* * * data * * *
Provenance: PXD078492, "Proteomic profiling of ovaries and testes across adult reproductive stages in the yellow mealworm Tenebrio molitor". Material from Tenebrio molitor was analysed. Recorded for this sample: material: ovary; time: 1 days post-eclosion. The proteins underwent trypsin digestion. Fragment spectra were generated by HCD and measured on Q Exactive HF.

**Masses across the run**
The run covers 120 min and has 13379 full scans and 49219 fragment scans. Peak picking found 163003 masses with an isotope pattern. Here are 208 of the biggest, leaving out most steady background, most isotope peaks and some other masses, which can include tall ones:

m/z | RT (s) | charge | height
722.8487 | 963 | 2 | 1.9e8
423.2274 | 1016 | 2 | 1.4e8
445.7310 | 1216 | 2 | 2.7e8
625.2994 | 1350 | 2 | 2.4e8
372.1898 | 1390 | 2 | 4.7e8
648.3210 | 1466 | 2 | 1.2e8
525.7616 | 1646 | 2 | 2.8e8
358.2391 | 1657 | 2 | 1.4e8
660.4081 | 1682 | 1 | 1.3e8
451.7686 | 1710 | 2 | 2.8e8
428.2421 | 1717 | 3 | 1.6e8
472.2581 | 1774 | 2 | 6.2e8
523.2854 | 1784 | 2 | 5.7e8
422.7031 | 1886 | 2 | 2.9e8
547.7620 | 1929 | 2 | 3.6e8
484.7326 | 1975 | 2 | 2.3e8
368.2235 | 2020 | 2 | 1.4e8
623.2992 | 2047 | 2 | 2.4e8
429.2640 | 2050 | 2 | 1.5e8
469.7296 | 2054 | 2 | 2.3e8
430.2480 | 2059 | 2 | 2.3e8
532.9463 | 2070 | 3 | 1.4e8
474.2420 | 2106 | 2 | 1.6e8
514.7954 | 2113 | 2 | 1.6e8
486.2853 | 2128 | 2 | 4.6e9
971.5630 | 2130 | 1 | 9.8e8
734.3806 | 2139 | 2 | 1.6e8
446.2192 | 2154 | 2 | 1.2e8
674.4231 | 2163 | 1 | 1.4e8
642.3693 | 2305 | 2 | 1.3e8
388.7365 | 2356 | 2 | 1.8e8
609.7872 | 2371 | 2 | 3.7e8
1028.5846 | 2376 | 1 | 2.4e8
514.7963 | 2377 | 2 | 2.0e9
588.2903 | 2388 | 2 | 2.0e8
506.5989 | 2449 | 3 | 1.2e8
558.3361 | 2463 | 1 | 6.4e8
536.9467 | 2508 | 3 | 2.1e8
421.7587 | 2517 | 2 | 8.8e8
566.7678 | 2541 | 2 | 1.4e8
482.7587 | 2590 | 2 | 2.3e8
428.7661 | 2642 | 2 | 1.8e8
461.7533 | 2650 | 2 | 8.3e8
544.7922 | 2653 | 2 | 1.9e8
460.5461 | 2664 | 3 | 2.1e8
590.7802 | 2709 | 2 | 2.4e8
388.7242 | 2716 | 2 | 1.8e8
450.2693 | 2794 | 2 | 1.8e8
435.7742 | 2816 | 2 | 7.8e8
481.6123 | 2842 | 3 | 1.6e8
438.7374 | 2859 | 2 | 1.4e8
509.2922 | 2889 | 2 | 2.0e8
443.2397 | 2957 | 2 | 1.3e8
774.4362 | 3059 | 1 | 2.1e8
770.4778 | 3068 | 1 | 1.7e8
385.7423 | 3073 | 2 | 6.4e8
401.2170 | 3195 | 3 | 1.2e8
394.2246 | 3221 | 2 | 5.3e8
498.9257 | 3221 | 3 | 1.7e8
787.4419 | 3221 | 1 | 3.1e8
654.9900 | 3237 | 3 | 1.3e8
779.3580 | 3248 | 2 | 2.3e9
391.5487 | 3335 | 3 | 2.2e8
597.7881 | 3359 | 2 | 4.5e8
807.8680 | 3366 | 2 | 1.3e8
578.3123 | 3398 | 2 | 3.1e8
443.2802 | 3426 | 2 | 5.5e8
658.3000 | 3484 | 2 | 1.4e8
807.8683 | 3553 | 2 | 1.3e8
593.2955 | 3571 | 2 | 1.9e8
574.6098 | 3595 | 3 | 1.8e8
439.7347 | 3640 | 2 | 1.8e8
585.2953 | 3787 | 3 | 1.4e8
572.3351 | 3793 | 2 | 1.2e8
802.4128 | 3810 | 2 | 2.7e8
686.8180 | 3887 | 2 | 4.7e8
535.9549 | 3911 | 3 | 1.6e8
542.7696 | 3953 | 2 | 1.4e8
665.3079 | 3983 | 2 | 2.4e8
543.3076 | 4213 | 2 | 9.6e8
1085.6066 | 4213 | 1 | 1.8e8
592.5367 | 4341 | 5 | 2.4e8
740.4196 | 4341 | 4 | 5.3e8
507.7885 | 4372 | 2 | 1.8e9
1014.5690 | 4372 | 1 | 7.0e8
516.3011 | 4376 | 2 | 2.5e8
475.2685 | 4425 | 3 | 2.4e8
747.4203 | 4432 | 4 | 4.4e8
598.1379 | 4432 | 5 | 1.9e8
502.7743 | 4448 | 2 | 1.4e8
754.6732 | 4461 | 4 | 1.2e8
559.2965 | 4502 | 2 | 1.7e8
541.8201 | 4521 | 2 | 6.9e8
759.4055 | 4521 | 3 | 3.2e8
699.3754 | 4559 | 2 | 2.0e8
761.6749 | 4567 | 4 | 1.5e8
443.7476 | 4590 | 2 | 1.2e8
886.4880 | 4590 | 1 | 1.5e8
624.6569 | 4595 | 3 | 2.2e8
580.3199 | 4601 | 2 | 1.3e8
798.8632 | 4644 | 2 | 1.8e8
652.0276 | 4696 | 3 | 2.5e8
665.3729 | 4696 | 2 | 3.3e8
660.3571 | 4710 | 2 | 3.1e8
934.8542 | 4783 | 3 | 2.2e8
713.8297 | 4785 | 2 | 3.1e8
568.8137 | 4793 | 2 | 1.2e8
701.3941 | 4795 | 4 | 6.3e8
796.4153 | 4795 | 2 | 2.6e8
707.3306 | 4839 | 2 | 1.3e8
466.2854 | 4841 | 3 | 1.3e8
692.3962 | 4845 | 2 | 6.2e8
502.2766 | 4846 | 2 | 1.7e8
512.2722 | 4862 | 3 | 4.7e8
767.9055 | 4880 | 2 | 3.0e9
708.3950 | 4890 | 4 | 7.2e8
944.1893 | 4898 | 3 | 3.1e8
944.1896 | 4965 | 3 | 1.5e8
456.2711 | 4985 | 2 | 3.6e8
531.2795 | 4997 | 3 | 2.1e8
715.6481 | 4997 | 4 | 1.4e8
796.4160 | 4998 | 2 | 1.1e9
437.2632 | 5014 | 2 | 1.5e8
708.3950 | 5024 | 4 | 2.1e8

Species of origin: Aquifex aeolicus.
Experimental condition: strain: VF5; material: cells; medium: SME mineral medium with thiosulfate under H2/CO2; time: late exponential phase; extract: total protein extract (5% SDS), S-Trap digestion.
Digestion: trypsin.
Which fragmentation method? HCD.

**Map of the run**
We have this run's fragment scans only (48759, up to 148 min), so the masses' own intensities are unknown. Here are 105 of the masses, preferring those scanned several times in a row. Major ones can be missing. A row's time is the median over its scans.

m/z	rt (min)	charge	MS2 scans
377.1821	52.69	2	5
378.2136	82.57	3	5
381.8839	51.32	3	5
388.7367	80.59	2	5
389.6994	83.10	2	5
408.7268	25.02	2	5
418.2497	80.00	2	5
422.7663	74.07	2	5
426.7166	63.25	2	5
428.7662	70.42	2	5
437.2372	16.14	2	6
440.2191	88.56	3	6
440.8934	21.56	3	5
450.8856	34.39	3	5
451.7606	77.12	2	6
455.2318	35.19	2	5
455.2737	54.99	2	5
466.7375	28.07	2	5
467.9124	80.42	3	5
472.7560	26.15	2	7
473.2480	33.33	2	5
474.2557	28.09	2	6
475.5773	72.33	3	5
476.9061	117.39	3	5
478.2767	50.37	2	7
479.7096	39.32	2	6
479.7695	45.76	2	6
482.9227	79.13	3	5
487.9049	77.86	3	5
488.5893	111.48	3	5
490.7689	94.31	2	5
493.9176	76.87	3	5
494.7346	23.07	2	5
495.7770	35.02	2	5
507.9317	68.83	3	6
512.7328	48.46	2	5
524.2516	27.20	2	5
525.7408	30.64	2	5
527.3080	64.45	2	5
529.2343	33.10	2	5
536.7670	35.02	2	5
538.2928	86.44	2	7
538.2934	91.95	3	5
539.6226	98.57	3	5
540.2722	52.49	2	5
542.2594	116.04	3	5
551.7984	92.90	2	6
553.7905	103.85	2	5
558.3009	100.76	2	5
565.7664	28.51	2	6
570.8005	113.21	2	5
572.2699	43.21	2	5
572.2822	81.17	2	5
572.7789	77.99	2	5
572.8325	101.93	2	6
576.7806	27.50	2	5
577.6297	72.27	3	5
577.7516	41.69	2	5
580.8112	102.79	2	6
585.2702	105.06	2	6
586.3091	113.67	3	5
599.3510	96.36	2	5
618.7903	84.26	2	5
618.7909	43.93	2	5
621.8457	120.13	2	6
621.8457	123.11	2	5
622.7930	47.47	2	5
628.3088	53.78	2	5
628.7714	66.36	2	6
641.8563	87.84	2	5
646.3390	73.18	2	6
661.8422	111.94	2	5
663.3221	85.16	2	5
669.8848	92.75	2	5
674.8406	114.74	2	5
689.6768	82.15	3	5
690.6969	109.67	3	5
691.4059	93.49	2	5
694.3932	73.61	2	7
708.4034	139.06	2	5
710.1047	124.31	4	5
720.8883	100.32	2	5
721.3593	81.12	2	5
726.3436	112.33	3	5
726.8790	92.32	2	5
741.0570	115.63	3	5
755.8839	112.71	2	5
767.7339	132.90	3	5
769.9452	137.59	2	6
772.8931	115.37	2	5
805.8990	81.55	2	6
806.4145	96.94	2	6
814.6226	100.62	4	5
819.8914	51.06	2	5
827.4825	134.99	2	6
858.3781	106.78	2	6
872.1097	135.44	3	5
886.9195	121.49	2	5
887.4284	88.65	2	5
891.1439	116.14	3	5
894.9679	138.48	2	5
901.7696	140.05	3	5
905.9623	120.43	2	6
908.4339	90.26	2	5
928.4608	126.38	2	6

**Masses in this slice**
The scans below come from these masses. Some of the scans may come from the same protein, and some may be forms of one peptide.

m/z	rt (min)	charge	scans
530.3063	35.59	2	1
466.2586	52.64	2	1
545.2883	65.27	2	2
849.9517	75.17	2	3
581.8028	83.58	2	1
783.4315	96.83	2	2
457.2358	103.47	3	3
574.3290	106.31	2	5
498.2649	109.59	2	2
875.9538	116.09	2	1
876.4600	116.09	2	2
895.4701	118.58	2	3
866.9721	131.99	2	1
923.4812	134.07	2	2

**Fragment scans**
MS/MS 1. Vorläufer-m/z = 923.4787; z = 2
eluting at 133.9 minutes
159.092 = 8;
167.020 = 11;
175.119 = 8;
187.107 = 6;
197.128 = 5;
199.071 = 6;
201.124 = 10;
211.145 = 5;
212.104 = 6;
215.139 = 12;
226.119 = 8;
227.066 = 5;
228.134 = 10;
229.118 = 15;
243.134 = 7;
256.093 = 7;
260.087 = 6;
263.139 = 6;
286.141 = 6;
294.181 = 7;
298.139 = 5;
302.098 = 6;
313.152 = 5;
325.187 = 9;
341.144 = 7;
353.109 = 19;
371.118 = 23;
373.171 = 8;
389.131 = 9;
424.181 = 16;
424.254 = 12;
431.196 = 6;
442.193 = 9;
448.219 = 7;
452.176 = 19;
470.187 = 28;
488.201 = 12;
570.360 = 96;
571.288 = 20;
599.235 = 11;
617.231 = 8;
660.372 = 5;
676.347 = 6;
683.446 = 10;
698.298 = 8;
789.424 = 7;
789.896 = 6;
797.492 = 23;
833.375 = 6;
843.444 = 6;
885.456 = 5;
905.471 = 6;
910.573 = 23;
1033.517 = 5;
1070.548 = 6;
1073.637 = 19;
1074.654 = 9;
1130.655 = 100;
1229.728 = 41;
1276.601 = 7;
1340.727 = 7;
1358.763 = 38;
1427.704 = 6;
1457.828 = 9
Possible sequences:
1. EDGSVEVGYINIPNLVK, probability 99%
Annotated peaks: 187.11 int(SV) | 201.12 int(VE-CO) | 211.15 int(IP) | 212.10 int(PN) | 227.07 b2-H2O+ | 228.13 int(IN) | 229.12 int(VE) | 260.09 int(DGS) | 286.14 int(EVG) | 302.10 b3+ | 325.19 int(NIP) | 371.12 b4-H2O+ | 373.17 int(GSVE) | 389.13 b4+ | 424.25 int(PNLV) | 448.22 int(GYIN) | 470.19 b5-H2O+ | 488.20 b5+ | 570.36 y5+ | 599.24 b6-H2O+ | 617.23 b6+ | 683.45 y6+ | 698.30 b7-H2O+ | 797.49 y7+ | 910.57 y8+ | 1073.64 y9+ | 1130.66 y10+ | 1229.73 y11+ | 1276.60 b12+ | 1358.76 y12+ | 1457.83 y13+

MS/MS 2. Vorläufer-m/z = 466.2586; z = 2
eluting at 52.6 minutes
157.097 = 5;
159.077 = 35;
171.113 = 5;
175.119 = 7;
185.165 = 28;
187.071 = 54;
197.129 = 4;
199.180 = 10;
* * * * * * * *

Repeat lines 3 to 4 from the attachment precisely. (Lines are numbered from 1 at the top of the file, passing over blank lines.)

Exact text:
The run covers 120 min and has 13379 full scans and 49219 fragment scans. Peak picking found 163003 masses with an isotope pattern. Here are 208 of the biggest, leaving out most steady background, most isotope peaks and some other masses, which can include tall ones:

m/z | RT (s) | charge | height